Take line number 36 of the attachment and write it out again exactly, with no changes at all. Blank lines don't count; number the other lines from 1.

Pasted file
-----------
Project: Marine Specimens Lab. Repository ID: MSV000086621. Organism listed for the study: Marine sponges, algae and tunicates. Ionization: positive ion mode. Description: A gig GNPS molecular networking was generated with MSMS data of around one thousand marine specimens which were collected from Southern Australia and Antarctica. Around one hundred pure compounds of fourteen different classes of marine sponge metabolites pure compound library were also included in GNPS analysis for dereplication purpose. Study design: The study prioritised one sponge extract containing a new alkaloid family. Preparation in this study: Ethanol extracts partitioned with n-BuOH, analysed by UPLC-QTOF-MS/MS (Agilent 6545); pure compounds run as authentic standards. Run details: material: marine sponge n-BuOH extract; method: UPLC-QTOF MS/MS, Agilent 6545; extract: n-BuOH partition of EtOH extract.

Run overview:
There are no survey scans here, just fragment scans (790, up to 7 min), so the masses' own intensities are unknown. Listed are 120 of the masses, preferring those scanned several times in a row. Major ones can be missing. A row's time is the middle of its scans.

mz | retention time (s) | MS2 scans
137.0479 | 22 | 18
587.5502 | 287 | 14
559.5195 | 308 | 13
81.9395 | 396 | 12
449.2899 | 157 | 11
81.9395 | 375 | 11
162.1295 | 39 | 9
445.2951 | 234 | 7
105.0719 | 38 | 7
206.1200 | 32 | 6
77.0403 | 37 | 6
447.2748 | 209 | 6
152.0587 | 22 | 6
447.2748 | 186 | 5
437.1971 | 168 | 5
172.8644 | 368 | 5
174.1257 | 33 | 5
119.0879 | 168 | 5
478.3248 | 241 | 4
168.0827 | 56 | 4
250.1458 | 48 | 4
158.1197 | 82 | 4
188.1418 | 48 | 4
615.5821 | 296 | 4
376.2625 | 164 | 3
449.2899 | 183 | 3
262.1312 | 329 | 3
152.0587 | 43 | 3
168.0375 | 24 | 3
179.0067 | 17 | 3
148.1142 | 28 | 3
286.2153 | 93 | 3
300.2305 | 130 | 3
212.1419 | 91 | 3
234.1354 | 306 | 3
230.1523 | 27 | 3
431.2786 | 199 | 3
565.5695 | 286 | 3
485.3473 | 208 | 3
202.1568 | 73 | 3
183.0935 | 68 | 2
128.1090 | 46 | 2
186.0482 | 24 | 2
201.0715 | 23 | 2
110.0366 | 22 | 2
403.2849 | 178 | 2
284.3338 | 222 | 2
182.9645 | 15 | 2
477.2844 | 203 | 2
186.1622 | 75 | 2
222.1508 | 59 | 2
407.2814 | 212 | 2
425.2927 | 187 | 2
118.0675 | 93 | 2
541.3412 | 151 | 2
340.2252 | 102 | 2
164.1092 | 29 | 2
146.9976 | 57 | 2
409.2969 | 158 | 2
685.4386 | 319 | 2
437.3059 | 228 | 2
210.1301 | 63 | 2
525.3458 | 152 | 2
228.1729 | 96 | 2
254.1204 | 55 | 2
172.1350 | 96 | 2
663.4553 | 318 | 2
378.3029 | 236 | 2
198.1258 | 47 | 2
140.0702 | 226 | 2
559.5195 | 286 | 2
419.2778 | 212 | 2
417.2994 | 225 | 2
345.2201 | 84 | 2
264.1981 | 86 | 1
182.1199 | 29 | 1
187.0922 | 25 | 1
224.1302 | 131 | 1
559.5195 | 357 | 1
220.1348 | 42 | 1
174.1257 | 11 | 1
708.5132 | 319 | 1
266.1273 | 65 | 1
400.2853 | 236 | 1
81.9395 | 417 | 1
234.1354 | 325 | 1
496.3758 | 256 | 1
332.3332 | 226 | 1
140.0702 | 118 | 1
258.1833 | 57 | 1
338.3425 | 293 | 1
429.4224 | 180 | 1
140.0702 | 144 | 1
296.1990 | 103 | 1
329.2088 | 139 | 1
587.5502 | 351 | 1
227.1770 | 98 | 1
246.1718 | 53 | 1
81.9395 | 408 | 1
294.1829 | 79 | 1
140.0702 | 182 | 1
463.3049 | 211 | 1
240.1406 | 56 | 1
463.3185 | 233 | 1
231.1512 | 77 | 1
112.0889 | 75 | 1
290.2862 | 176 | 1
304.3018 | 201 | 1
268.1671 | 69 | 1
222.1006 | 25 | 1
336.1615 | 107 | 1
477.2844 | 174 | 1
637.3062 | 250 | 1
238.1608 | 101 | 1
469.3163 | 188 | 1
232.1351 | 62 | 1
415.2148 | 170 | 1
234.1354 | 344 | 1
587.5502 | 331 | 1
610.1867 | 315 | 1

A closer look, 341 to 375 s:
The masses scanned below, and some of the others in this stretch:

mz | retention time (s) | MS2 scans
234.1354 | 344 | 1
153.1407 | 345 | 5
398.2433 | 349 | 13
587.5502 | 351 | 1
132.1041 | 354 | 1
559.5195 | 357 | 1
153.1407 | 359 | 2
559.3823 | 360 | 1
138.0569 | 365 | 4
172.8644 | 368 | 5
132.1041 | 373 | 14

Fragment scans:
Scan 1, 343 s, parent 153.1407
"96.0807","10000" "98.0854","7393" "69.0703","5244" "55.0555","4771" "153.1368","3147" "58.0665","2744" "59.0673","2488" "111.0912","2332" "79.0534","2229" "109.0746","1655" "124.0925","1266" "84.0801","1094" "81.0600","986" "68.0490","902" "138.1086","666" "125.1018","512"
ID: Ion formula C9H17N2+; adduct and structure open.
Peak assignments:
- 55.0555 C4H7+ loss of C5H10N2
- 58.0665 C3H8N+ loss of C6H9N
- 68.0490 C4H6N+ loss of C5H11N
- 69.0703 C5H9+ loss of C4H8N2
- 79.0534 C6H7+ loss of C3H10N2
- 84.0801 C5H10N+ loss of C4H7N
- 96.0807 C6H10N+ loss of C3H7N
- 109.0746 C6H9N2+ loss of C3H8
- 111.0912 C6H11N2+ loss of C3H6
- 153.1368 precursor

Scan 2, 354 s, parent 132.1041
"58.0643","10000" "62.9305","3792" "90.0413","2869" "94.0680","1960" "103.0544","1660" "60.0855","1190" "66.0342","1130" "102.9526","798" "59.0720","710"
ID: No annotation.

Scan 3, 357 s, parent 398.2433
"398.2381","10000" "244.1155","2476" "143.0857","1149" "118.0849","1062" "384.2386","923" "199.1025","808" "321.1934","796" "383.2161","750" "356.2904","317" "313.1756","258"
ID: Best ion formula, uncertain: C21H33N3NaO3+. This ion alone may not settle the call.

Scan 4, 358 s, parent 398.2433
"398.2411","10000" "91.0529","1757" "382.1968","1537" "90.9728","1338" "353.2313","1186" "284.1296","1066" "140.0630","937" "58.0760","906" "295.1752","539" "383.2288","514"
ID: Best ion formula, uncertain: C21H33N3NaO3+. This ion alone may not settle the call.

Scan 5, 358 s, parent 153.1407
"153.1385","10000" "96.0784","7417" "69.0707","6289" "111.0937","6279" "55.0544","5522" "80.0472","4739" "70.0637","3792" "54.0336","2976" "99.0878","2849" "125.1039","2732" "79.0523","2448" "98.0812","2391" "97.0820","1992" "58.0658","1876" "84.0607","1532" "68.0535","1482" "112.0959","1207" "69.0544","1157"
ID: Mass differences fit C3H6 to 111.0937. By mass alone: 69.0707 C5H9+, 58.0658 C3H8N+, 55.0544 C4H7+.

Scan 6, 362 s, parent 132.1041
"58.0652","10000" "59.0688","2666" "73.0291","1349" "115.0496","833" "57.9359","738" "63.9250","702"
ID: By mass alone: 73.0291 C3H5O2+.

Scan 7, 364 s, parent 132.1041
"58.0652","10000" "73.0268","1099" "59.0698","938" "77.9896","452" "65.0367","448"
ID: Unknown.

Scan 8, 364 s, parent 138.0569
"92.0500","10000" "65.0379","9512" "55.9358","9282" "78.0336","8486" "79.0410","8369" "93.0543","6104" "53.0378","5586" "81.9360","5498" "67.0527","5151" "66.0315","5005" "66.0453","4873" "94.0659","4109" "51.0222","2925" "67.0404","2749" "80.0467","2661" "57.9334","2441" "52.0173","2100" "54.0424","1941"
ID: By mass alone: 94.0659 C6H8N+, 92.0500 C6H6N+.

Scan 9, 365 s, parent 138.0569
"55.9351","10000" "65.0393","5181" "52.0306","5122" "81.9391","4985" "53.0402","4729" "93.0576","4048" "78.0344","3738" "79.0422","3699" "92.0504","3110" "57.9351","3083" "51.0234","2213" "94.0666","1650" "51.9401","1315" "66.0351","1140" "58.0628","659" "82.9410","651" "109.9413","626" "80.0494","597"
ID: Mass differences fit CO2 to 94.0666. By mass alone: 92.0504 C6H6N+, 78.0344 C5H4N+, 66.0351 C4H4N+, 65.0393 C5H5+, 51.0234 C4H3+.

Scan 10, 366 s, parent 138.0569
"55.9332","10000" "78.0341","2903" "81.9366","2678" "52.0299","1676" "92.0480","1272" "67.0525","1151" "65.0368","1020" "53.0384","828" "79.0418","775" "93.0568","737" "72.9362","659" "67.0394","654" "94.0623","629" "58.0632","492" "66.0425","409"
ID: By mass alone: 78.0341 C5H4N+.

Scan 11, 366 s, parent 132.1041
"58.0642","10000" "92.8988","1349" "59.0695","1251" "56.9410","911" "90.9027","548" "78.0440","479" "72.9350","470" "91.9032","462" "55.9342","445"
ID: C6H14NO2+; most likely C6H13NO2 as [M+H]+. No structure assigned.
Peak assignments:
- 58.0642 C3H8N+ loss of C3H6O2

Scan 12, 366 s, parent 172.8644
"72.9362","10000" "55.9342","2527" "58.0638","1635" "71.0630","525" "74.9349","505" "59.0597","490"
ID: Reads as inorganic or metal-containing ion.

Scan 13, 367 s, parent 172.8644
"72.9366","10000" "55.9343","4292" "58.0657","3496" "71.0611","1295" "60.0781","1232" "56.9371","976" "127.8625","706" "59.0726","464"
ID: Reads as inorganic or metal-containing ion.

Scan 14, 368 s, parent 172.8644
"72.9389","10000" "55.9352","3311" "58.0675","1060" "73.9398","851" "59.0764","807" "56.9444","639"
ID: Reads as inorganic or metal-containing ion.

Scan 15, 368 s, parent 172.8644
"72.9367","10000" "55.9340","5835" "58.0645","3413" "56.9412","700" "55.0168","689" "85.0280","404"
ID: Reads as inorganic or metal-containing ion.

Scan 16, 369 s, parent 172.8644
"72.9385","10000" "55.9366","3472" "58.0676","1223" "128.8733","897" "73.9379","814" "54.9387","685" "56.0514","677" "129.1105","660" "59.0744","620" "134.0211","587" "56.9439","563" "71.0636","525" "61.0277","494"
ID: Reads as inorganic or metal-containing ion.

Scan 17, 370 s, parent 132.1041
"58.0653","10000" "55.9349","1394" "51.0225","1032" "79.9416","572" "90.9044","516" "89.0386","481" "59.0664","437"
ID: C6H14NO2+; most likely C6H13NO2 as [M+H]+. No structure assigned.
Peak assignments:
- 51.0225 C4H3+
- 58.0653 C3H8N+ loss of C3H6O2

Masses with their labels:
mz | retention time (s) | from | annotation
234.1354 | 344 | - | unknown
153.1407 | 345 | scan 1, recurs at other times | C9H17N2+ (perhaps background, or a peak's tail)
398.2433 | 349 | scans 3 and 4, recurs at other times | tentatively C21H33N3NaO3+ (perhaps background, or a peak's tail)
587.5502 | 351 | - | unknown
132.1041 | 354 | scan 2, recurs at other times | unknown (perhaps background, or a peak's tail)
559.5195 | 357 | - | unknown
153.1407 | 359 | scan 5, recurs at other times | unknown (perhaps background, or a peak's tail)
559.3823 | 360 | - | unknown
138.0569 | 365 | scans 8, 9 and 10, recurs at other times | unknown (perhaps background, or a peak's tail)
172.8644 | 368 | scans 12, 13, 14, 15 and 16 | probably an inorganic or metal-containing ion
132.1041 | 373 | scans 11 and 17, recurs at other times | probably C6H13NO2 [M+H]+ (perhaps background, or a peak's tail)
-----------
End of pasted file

286.2153 | 93 | 3